- The Washington Times - Tuesday, November 29, 2011

Young Chinese GM Hou Yifan has held on to her women’s world championship crown, decisively defeating Indian challenger Humpy Koneru by a 5 1/2-2 1/2 score in their scheduled 10-game match in Tirana, Albania.

Hou, who first won the title at age 16 in 2010, did not overpower her older and higher-rated challenger but proved consistently stronger in the critical moments of play. Koneru saw several promising early positions spoiled by time trouble and the champion’s unflappable defense.

The match dynamic played out most clearly in the critical Game 6. Koneru, already trailing by a point, obtains a slight early edge in this QGD Ragozin — the same defensive line that gave Hou her first victory in Game 3. With 14. Bxc3 Qe7 15. 0-0!? Qxe3+ 16. Kh1 Qb6, White even launches a promising pawn sacrifice to obtain a wide-open position in which her two bishops exert strong pressure.

But even as Hou prudently returns the extra pawn to shore up her defensive position, White appears to shuttle her bishops back and forth to no clear purpose, using up large amounts of time on the clock in the process. By 25. Bc4 (even here, the more forceful 25. Bxf6 Rxb3 26. Rxc7 gxf6 27. Rxd7 Rxb2 28. Rf7 Ra2 29. Rxf6 Rxa3 would have handed White a small but clear edge) Rae8 26. Bd4 R3e7 27. Ba2 Re2 28. Bf7 (Rxc7 Bc6 29. Rg1 was also playable) R8e7 29. Bc4 R2e4 30. Bc5 Re8 31. Bf7 R8e5, Black has at least equalized and is putting strong pressure on the f-pawn.

Short of time and thrown on the defensive for the first time in the game, White can’t handle Black’s well-played counterattack: 35. Bc4 Rd2 36. Bc3? (losing, but White is at best fighting for a draw even on the superior 36. Bxf6 Rxf6 37. b4 Rff2 38. Bf1 Ra2 39. Rd1 h6) Ne4! (good enough, but the fans might have preferred 36. … Ng4!!, which wins prettily after 37. h3 Rf3!! 38. Rge1 [gxf3 Rh2 mate; or 38. hxg4 Rh3 mate] Rxh3+ 39. Kg1 Rxg2+ and mate next) 37. Rge1 (Bxd2 Nf2 mate; 37. h3 Nxc3 38. Rxc3 Rff2 39. Re3 Rxb2 40. Rd1 Bxg2+ 41. Kg1 Rf8 with an easy endgame win) Ng3+! 38. hxg3 (Kg2 Rxg2 mate) Rh5+.

Since 39. Kg1 Rxg2+ 40. Kf1 Rh1 is a forced mate, Koneru resigned.

In the other big international event of the month, Norwegian superstar Magnus Carlsen claimed another fine trophy by catching Armenia’s GM Levon Aronian in the ninth and final round of the Tal Memorial in Moscow. Carlsen defeated American No. 1 Hikaru Nakamura, who brought up the rear in the event at 3-6, in the final round, while Aronian was held to a draw by Russian Ian Nepomniachtchi, with Carlsen enjoying the better tie-breaks.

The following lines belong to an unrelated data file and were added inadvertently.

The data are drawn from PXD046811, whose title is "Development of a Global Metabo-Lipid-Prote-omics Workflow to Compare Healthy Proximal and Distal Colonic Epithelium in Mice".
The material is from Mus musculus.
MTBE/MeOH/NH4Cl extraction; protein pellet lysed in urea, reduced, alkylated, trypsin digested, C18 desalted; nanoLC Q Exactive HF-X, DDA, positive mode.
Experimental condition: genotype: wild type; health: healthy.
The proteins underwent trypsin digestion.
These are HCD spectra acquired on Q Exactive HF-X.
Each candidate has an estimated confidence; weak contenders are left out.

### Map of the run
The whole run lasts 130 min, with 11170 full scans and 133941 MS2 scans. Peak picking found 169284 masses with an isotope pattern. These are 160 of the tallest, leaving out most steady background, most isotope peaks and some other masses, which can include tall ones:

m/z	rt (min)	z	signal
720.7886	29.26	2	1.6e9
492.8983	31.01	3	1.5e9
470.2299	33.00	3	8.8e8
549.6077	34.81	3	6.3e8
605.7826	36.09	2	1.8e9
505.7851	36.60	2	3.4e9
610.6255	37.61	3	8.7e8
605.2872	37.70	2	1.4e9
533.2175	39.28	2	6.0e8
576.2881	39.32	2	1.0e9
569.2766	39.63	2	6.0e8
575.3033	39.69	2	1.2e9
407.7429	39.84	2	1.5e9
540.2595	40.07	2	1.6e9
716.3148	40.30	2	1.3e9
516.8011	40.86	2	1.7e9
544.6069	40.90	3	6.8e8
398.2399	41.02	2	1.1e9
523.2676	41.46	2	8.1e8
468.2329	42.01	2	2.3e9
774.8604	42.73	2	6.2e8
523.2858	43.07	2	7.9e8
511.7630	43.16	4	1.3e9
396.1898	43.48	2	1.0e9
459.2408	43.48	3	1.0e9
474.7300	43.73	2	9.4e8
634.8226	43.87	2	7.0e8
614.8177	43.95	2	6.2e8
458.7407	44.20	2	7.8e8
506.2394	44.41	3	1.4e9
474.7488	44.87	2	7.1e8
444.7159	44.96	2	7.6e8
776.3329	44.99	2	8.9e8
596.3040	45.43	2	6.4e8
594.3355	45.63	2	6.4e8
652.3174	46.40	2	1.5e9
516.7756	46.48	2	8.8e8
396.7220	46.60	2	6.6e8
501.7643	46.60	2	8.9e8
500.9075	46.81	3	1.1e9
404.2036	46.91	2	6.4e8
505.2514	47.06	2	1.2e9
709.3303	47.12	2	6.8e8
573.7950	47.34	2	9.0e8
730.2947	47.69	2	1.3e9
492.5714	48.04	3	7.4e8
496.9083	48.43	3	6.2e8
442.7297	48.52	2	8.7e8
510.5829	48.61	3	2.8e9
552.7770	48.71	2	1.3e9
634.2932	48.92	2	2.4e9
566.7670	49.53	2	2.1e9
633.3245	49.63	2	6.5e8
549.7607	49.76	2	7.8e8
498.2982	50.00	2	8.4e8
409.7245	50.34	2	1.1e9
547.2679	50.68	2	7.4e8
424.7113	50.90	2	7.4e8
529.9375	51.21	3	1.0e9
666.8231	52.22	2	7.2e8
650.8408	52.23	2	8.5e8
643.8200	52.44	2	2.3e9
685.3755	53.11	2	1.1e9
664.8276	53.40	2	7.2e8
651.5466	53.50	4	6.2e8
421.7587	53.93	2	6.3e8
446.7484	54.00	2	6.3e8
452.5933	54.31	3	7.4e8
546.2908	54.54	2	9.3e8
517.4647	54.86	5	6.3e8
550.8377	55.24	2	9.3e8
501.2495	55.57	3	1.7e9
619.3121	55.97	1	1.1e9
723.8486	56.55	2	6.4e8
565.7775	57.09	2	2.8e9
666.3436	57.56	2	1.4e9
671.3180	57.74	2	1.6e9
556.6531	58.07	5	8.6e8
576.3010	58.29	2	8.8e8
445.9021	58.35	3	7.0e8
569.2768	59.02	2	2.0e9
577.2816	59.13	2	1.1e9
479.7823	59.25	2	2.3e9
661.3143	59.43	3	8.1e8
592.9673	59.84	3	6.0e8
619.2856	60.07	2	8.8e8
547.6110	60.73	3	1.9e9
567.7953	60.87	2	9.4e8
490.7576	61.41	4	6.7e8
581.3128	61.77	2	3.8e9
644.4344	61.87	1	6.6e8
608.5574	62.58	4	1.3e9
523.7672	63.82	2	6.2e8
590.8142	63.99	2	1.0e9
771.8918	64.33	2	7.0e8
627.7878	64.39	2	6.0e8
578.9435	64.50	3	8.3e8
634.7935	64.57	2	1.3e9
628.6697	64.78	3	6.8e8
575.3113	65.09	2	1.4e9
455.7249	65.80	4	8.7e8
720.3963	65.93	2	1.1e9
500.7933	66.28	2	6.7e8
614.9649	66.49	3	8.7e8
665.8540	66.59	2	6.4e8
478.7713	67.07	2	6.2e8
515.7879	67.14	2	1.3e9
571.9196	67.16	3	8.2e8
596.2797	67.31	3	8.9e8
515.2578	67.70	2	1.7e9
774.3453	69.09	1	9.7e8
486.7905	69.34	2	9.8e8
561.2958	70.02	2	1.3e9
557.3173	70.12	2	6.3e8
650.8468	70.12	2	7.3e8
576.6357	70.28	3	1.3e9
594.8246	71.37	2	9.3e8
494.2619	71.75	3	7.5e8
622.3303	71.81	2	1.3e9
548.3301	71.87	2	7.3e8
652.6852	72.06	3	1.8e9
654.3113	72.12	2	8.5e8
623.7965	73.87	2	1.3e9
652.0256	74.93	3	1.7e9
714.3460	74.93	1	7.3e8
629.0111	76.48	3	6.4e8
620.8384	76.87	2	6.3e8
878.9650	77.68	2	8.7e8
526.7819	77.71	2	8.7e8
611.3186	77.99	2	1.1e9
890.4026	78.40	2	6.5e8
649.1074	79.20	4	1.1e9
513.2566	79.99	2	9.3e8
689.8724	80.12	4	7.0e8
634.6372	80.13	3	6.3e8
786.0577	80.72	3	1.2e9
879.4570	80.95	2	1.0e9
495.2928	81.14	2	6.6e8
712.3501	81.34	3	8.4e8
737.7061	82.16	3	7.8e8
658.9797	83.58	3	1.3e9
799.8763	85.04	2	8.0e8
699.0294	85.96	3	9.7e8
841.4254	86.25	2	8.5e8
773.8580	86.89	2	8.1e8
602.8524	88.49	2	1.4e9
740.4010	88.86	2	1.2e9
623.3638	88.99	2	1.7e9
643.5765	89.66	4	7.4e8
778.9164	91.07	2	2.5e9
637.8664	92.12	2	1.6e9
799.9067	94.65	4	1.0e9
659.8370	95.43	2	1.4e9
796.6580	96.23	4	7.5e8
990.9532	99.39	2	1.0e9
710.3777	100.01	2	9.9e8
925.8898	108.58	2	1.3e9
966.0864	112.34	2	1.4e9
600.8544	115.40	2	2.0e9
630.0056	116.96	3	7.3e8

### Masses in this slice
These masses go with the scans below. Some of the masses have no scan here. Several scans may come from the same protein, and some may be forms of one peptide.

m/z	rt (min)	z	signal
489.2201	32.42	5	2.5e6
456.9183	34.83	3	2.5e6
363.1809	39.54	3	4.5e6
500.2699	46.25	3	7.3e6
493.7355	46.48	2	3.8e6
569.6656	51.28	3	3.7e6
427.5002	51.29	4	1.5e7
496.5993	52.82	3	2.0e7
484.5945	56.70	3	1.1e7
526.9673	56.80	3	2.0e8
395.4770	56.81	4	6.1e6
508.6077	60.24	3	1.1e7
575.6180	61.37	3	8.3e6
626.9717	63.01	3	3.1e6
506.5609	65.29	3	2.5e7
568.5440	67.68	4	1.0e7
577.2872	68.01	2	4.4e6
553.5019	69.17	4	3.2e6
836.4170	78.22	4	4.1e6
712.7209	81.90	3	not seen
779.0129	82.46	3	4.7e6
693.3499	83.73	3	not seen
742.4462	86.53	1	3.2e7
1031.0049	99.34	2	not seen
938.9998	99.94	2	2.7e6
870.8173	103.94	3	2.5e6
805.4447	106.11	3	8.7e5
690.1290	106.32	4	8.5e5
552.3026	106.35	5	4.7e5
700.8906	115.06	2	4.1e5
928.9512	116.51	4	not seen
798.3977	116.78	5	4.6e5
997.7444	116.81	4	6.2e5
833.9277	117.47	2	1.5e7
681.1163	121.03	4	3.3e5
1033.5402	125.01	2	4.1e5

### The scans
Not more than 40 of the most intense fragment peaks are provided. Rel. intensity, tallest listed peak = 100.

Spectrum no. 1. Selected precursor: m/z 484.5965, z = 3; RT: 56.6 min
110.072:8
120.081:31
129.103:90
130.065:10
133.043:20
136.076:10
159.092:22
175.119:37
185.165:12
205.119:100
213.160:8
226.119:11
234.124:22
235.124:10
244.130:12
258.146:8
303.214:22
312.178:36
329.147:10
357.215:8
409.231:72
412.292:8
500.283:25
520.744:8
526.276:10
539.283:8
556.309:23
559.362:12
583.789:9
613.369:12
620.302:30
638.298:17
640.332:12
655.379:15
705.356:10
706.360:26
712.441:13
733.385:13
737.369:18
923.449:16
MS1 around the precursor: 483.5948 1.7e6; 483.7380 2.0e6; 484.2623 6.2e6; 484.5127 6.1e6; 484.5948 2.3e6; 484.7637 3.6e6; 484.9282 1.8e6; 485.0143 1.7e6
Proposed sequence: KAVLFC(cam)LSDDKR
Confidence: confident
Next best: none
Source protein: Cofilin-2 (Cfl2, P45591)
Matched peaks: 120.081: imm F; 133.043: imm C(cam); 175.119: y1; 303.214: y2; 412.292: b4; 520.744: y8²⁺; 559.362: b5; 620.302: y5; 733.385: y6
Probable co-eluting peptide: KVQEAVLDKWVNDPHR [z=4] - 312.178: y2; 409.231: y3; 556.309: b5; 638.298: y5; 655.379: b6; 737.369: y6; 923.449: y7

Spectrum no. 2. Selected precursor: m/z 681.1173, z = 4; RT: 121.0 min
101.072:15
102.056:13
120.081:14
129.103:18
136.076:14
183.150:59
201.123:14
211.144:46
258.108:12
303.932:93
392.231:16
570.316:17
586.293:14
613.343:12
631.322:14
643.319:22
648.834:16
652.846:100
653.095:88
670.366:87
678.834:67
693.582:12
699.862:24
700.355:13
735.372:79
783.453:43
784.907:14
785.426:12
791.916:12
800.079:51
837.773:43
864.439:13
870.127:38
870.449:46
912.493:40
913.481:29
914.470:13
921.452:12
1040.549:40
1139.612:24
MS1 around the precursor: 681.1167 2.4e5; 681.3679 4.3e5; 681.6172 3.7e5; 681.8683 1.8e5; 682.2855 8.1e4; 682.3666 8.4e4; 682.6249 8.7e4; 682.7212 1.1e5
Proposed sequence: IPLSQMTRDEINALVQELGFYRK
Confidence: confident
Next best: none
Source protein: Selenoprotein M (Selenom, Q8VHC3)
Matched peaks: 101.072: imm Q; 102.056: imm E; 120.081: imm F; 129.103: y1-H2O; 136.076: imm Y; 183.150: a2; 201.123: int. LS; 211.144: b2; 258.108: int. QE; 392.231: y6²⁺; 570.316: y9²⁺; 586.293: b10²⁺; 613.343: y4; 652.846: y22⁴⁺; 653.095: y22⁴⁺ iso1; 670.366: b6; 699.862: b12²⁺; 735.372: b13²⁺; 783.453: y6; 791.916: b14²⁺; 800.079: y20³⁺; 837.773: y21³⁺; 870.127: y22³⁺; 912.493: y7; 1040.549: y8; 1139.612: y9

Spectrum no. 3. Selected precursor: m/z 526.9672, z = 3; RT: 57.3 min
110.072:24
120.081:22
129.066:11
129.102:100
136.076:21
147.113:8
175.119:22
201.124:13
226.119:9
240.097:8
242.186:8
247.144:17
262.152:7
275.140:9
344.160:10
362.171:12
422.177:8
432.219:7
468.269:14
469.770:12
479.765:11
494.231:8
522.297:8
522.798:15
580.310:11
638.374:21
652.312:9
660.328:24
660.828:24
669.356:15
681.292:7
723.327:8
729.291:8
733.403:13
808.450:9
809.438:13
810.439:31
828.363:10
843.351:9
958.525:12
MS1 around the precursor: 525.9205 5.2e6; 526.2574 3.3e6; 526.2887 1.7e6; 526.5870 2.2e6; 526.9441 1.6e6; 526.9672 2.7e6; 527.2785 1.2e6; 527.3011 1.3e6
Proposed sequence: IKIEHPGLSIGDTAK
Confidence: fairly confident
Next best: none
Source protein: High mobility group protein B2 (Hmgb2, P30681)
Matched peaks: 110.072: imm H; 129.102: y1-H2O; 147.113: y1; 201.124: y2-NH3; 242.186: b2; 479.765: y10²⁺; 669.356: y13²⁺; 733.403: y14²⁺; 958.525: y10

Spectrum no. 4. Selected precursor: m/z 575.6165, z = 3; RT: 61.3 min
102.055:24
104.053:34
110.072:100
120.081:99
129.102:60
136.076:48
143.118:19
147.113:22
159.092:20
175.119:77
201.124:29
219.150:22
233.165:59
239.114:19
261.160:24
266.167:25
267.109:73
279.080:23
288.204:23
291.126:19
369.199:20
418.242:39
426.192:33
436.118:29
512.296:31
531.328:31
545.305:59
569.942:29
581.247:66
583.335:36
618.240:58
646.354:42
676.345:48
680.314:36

There were some nice games in Moscow but too many draws, as might be expected in a field where the lowest player was rated well north of 2700. Indian world champion Viswanathan Anand drew all nine of his games, while Israeli GM Boris Gelfand, who will play for Anand’s title in May in Moscow, drew seven and lost two.

We noted last week the victory of the New York Knights over the Chicago Blaze to capture the 2011 U.S. Chess League championship, its second title in three years. Wins by New York’s NM Matthew Herman and GM Giorgi Kacheishvili offset a win by Chicago fourth board NM Gopal Menon to give the Knights the 2 1/2-1 1/2 match win.

GM Josh Friedel was not available for the Blaze for the final match, and his absence clearly was felt. Friedel supplied a critical point in the semifinal match against the Los Angeles Vibe to help propel the Chicago team into the finals, uncorking one of the slickest combinations of the year against strong IM Zhanibek Amanov. Amanov’s play in this English is a little too subtle, with moves such as 14. Ba1 and 17. Nb1?! (simpler was 17. Ne4 e5 18. Nxf6+ Bxf6 19. Re1 and Black has only a slight edge because of the blocked-in White bishop) almost inviting Black to seize a clear space advantage.

Friedel’s 21. Re4 Bb4! prepares to remove a key White defender in the fierce battle for control of the e4-square, a move that pays dividends five moves later with a breakthrough pawn sacrifice: 26. h3 e4! (the move White has desperately been trying to prevent; Black may already be strategically won here) 27. dxe4 Nxe4 28. Rxd4 Ng5!, exposing the weakness of the squares around the White king.

A string of powerful moves concludes the struggle: 31. Kh2 Qh5! 32. Qe2 (see diagram; Black threatened 32. … Nxf4+, and 32. Qxh3? loses to 32. … Rd2+) Rd2!! (luring the White queen to a fateful square; 32. … Nxf4+? 33. Qxh5 Nxh5 34. Be5 yields far less for Black) 33. Qxd2 Ng5+ 34. Kg2 Qh3+, and White resigns facing a host of nasty knight forks after 35. Kf2 (Kg1 Nf3+) Qh2+ 36. Ke3 Qxg3+ 37. Kd4 (Ke2 Qf3 mate) Nf3+ 38. Kc3 Nxd2+ 39. Kxd2 Qxb3 40. Bc1 Qxc4, winning easily.

Koneru-Hou Yifan, Women’s World Championship, November 2011

1. d4 e6 2. c4 Nf6 3. Nf3 d5 4. Nc3 Bb4 5. Qa4+ Nc6 6. e3 O-O 7. Bd2 dxc4 8. Bxc4 Bd6 9. Qc2 a6 10. a3 e5 11. dxe5 Nxe5 12. Nxe5 Bxe5 13. f4 Bxc3 14. Bxc3 Qe7 15. O-O Qxe3+ 16. Kh1 Qb6 17. f5 Bd7 18. Bb4 Rfe8 19. Rad1 Qc6 20. Qb3 Kh8 21. Rc1 Qb6 22. Bxf7 Re5 23. Bc3 Qxb3 24. Bxb3 Re3 25. Bc4 Rae8 26. Bd4 R3e7 27. Ba2 Re2 28. Bf7 R8e7 29. Bc4 R2e4 30. Bc5 Re8 31. Bf7 R8e5 32. Ba2 Bc6 33. Rg1 Re2 34. Bd4 Rxf5 35. Bc4 Rd2 36. Bc3 Ne4 37. Rge1 Ng3+ 38. hxg3 Rh5+ 0-1.

Amanov-Friedel, U.S. Chess League, November 2011

1. c4 Nf6 2. g3 e6 3. Nf3 d5 4. Bg2 Be7 5. O-O O-O 6. b3 c5 7. Bb2 Nc6 8. e3 b6 9. Nc3 Ba6 10. Qe2 Rc8 11. d3 Qd7 12. Rfd1 Rfd8 13. Rac1 h6 14. Ba1 d4 15. exd4 Nxd4 16. Nxd4 cxd4 17. Nb1 Re8 18. Bb2 e5 19. Nd2 Bd6 20. Qf1 Bb7 21. Re1 Bb4 22. Rcd1 Bxg2 23. Qxg2 Qf5 24. a3 Bxd2 25. Rxd2 Rcd8 26. h3 e4 27. dxe4 Nxe4 28. Rxd4 Ng5 29. Rxd8 Rxd8 30. f4 Nxh3+ 31. Kh2 Qh5 32. Qe2 Rd2 33. Qxd2 Ng5+ 34. Kg2 Qh3+ 0-1.

• David R. Sands can be reached at 202/636-3178 or by email at dsands@washingtontimes.com.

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